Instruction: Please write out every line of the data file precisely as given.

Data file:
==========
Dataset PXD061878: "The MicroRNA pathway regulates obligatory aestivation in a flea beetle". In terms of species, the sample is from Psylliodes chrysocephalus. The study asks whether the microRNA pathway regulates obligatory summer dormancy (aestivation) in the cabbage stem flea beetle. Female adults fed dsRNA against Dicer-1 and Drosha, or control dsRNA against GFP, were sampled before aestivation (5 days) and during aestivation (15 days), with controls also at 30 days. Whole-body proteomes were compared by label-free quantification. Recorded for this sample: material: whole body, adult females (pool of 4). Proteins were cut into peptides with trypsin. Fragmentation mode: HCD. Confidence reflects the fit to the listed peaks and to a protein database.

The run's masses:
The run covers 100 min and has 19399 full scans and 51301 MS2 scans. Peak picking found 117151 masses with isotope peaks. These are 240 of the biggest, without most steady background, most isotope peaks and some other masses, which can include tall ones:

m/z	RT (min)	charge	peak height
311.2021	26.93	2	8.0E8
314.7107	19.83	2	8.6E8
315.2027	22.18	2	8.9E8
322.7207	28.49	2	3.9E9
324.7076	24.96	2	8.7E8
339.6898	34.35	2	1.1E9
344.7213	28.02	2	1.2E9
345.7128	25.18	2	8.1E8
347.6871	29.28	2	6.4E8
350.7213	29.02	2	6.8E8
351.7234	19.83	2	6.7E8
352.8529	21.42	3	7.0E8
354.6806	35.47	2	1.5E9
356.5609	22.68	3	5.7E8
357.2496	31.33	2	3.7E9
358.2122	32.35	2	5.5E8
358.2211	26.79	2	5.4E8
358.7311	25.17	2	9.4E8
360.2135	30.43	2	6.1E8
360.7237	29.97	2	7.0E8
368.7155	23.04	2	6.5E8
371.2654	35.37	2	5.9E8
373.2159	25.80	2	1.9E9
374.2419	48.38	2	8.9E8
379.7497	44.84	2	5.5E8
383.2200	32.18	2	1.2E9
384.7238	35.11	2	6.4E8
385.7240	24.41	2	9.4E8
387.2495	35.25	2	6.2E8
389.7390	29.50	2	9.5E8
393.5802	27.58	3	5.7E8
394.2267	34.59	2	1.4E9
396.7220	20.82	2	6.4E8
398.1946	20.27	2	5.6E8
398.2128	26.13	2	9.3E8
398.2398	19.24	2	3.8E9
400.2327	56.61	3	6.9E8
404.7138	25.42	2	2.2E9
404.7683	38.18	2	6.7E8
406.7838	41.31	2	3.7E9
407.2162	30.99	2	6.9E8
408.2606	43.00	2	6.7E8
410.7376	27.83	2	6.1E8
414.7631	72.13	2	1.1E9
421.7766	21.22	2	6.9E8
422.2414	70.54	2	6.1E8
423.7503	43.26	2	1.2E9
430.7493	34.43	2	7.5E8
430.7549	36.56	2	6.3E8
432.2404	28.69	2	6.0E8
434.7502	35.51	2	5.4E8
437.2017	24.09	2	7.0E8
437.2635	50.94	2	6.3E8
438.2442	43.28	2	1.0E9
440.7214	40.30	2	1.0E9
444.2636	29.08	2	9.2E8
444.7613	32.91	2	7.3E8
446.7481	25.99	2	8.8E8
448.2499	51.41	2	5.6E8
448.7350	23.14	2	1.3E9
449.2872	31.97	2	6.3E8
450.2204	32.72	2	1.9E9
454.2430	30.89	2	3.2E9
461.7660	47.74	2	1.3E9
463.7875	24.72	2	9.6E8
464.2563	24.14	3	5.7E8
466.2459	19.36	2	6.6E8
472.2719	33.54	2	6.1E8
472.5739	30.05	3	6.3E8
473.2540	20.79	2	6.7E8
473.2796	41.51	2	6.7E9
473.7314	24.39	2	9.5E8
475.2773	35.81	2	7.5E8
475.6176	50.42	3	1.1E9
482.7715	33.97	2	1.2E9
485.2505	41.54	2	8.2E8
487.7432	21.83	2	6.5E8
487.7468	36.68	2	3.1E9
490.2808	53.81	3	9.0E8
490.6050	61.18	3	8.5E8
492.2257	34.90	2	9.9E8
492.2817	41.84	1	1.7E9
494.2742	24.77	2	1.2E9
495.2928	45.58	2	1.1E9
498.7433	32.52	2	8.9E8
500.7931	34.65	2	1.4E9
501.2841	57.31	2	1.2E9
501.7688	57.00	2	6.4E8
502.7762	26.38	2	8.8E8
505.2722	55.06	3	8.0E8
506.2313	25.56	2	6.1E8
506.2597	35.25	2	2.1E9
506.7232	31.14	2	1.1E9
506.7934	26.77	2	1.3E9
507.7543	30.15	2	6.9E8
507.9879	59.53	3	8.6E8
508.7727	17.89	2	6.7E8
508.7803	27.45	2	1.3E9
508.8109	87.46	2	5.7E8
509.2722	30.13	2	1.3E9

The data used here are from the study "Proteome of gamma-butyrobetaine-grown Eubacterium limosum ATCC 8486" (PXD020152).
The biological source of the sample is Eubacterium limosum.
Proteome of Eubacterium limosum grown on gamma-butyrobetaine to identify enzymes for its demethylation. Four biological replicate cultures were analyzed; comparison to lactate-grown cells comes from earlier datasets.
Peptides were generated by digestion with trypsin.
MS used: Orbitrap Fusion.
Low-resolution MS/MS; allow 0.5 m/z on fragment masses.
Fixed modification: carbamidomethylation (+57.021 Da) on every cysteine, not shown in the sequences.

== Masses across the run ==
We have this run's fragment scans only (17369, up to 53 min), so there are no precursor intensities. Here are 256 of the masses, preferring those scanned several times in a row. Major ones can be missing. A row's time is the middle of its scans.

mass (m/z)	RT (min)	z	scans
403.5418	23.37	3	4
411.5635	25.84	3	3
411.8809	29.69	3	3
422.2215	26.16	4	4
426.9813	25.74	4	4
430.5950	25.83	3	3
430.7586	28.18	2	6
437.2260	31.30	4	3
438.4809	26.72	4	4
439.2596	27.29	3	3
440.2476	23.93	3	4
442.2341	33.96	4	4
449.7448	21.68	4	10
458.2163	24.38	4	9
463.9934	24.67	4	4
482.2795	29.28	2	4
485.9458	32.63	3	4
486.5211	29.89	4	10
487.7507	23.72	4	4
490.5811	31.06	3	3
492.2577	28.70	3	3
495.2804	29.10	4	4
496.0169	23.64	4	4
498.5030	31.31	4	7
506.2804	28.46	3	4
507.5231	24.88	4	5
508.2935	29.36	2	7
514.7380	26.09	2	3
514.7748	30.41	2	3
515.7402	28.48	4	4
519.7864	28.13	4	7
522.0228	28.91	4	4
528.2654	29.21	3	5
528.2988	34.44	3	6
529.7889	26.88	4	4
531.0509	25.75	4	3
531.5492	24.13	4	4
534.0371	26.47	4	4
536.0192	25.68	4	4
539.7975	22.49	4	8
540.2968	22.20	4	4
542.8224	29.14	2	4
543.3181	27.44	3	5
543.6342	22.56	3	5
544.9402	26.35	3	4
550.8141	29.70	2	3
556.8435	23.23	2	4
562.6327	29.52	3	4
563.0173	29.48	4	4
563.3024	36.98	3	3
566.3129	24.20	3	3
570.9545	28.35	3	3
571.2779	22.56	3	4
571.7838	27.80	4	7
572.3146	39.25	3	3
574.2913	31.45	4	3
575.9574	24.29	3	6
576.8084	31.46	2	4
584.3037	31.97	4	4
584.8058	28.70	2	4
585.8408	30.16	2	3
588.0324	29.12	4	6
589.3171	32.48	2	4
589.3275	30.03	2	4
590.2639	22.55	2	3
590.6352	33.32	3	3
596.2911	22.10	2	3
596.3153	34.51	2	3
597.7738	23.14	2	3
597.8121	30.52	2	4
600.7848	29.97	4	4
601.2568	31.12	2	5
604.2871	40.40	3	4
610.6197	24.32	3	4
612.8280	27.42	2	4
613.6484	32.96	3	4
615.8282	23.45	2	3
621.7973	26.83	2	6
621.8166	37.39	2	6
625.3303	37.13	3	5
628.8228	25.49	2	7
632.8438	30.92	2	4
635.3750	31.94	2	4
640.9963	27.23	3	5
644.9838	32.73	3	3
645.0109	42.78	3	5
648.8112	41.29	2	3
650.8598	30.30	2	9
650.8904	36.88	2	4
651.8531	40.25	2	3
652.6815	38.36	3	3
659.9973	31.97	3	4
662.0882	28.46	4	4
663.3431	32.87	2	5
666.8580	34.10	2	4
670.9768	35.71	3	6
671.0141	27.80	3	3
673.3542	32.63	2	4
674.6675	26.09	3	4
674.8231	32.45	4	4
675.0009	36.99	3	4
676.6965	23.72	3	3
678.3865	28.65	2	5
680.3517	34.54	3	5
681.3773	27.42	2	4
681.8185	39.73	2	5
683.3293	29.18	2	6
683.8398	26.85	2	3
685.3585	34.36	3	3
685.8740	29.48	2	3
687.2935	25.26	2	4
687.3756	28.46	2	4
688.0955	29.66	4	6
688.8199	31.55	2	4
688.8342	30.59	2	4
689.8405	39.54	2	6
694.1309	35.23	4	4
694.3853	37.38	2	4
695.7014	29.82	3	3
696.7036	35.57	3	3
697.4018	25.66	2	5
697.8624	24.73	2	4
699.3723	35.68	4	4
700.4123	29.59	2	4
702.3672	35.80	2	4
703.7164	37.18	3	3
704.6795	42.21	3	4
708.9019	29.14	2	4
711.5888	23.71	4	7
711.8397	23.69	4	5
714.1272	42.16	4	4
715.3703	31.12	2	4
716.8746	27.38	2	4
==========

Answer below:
Dataset PXD061878: "The MicroRNA pathway regulates obligatory aestivation in a flea beetle". In terms of species, the sample is from Psylliodes chrysocephalus. The study asks whether the microRNA pathway regulates obligatory summer dormancy (aestivation) in the cabbage stem flea beetle. Female adults fed dsRNA against Dicer-1 and Drosha, or control dsRNA against GFP, were sampled before aestivation (5 days) and during aestivation (15 days), with controls also at 30 days. Whole-body proteomes were compared by label-free quantification. Recorded for this sample: material: whole body, adult females (pool of 4). Proteins were cut into peptides with trypsin. Fragmentation mode: HCD. Confidence reflects the fit to the listed peaks and to a protein database.

The run's masses:
The run covers 100 min and has 19399 full scans and 51301 MS2 scans. Peak picking found 117151 masses with isotope peaks. These are 240 of the biggest, without most steady background, most isotope peaks and some other masses, which can include tall ones:

m/z	RT (min)	charge	peak height
311.2021	26.93	2	8.0E8
314.7107	19.83	2	8.6E8
315.2027	22.18	2	8.9E8
322.7207	28.49	2	3.9E9
324.7076	24.96	2	8.7E8
339.6898	34.35	2	1.1E9
344.7213	28.02	2	1.2E9
345.7128	25.18	2	8.1E8
347.6871	29.28	2	6.4E8
350.7213	29.02	2	6.8E8
351.7234	19.83	2	6.7E8
352.8529	21.42	3	7.0E8
354.6806	35.47	2	1.5E9
356.5609	22.68	3	5.7E8
357.2496	31.33	2	3.7E9
358.2122	32.35	2	5.5E8
358.2211	26.79	2	5.4E8
358.7311	25.17	2	9.4E8
360.2135	30.43	2	6.1E8
360.7237	29.97	2	7.0E8
368.7155	23.04	2	6.5E8
371.2654	35.37	2	5.9E8
373.2159	25.80	2	1.9E9
374.2419	48.38	2	8.9E8
379.7497	44.84	2	5.5E8
383.2200	32.18	2	1.2E9
384.7238	35.11	2	6.4E8
385.7240	24.41	2	9.4E8
387.2495	35.25	2	6.2E8
389.7390	29.50	2	9.5E8
393.5802	27.58	3	5.7E8
394.2267	34.59	2	1.4E9
396.7220	20.82	2	6.4E8
398.1946	20.27	2	5.6E8
398.2128	26.13	2	9.3E8
398.2398	19.24	2	3.8E9
400.2327	56.61	3	6.9E8
404.7138	25.42	2	2.2E9
404.7683	38.18	2	6.7E8
406.7838	41.31	2	3.7E9
407.2162	30.99	2	6.9E8
408.2606	43.00	2	6.7E8
410.7376	27.83	2	6.1E8
414.7631	72.13	2	1.1E9
421.7766	21.22	2	6.9E8
422.2414	70.54	2	6.1E8
423.7503	43.26	2	1.2E9
430.7493	34.43	2	7.5E8
430.7549	36.56	2	6.3E8
432.2404	28.69	2	6.0E8
434.7502	35.51	2	5.4E8
437.2017	24.09	2	7.0E8
437.2635	50.94	2	6.3E8
438.2442	43.28	2	1.0E9
440.7214	40.30	2	1.0E9
444.2636	29.08	2	9.2E8
444.7613	32.91	2	7.3E8
446.7481	25.99	2	8.8E8
448.2499	51.41	2	5.6E8
448.7350	23.14	2	1.3E9
449.2872	31.97	2	6.3E8
450.2204	32.72	2	1.9E9
454.2430	30.89	2	3.2E9
461.7660	47.74	2	1.3E9
463.7875	24.72	2	9.6E8
464.2563	24.14	3	5.7E8
466.2459	19.36	2	6.6E8
472.2719	33.54	2	6.1E8
472.5739	30.05	3	6.3E8
473.2540	20.79	2	6.7E8
473.2796	41.51	2	6.7E9
473.7314	24.39	2	9.5E8
475.2773	35.81	2	7.5E8
475.6176	50.42	3	1.1E9
482.7715	33.97	2	1.2E9
485.2505	41.54	2	8.2E8
487.7432	21.83	2	6.5E8
487.7468	36.68	2	3.1E9
490.2808	53.81	3	9.0E8
490.6050	61.18	3	8.5E8
492.2257	34.90	2	9.9E8
492.2817	41.84	1	1.7E9
494.2742	24.77	2	1.2E9
495.2928	45.58	2	1.1E9
498.7433	32.52	2	8.9E8
500.7931	34.65	2	1.4E9
501.2841	57.31	2	1.2E9
501.7688	57.00	2	6.4E8
502.7762	26.38	2	8.8E8
505.2722	55.06	3	8.0E8
506.2313	25.56	2	6.1E8
506.2597	35.25	2	2.1E9
506.7232	31.14	2	1.1E9
506.7934	26.77	2	1.3E9
507.7543	30.15	2	6.9E8
507.9879	59.53	3	8.6E8
508.7727	17.89	2	6.7E8
508.7803	27.45	2	1.3E9
508.8109	87.46	2	5.7E8
509.2722	30.13	2	1.3E9

The data used here are from the study "Proteome of gamma-butyrobetaine-grown Eubacterium limosum ATCC 8486" (PXD020152).
The biological source of the sample is Eubacterium limosum.
Proteome of Eubacterium limosum grown on gamma-butyrobetaine to identify enzymes for its demethylation. Four biological replicate cultures were analyzed; comparison to lactate-grown cells comes from earlier datasets.
Peptides were generated by digestion with trypsin.
MS used: Orbitrap Fusion.
Low-resolution MS/MS; allow 0.5 m/z on fragment masses.
Fixed modification: carbamidomethylation (+57.021 Da) on every cysteine, not shown in the sequences.

== Masses across the run ==
We have this run's fragment scans only (17369, up to 53 min), so there are no precursor intensities. Here are 256 of the masses, preferring those scanned several times in a row. Major ones can be missing. A row's time is the middle of its scans.

mass (m/z)	RT (min)	z	scans
403.5418	23.37	3	4
411.5635	25.84	3	3
411.8809	29.69	3	3
422.2215	26.16	4	4
426.9813	25.74	4	4
430.5950	25.83	3	3
430.7586	28.18	2	6
437.2260	31.30	4	3
438.4809	26.72	4	4
439.2596	27.29	3	3
440.2476	23.93	3	4
442.2341	33.96	4	4
449.7448	21.68	4	10
458.2163	24.38	4	9
463.9934	24.67	4	4
482.2795	29.28	2	4
485.9458	32.63	3	4
486.5211	29.89	4	10
487.7507	23.72	4	4
490.5811	31.06	3	3
492.2577	28.70	3	3
495.2804	29.10	4	4
496.0169	23.64	4	4
498.5030	31.31	4	7
506.2804	28.46	3	4
507.5231	24.88	4	5
508.2935	29.36	2	7
514.7380	26.09	2	3
514.7748	30.41	2	3
515.7402	28.48	4	4
519.7864	28.13	4	7
522.0228	28.91	4	4
528.2654	29.21	3	5
528.2988	34.44	3	6
529.7889	26.88	4	4
531.0509	25.75	4	3
531.5492	24.13	4	4
534.0371	26.47	4	4
536.0192	25.68	4	4
539.7975	22.49	4	8
540.2968	22.20	4	4
542.8224	29.14	2	4
543.3181	27.44	3	5
543.6342	22.56	3	5
544.9402	26.35	3	4
550.8141	29.70	2	3
556.8435	23.23	2	4
562.6327	29.52	3	4
563.0173	29.48	4	4
563.3024	36.98	3	3
566.3129	24.20	3	3
570.9545	28.35	3	3
571.2779	22.56	3	4
571.7838	27.80	4	7
572.3146	39.25	3	3
574.2913	31.45	4	3
575.9574	24.29	3	6
576.8084	31.46	2	4
584.3037	31.97	4	4
584.8058	28.70	2	4
585.8408	30.16	2	3
588.0324	29.12	4	6
589.3171	32.48	2	4
589.3275	30.03	2	4
590.2639	22.55	2	3
590.6352	33.32	3	3
596.2911	22.10	2	3
596.3153	34.51	2	3
597.7738	23.14	2	3
597.8121	30.52	2	4
600.7848	29.97	4	4
601.2568	31.12	2	5
604.2871	40.40	3	4
610.6197	24.32	3	4
612.8280	27.42	2	4
613.6484	32.96	3	4
615.8282	23.45	2	3
621.7973	26.83	2	6
621.8166	37.39	2	6
625.3303	37.13	3	5
628.8228	25.49	2	7
632.8438	30.92	2	4
635.3750	31.94	2	4
640.9963	27.23	3	5
644.9838	32.73	3	3
645.0109	42.78	3	5
648.8112	41.29	2	3
650.8598	30.30	2	9
650.8904	36.88	2	4
651.8531	40.25	2	3
652.6815	38.36	3	3
659.9973	31.97	3	4
662.0882	28.46	4	4
663.3431	32.87	2	5
666.8580	34.10	2	4
670.9768	35.71	3	6
671.0141	27.80	3	3
673.3542	32.63	2	4
674.6675	26.09	3	4
674.8231	32.45	4	4
675.0009	36.99	3	4
676.6965	23.72	3	3
678.3865	28.65	2	5
680.3517	34.54	3	5
681.3773	27.42	2	4
681.8185	39.73	2	5
683.3293	29.18	2	6
683.8398	26.85	2	3
685.3585	34.36	3	3
685.8740	29.48	2	3
687.2935	25.26	2	4
687.3756	28.46	2	4
688.0955	29.66	4	6
688.8199	31.55	2	4
688.8342	30.59	2	4
689.8405	39.54	2	6
694.1309	35.23	4	4
694.3853	37.38	2	4
695.7014	29.82	3	3
696.7036	35.57	3	3
697.4018	25.66	2	5
697.8624	24.73	2	4
699.3723	35.68	4	4
700.4123	29.59	2	4
702.3672	35.80	2	4
703.7164	37.18	3	3
704.6795	42.21	3	4
708.9019	29.14	2	4
711.5888	23.71	4	7
711.8397	23.69	4	5
714.1272	42.16	4	4
715.3703	31.12	2	4
716.8746	27.38	2	4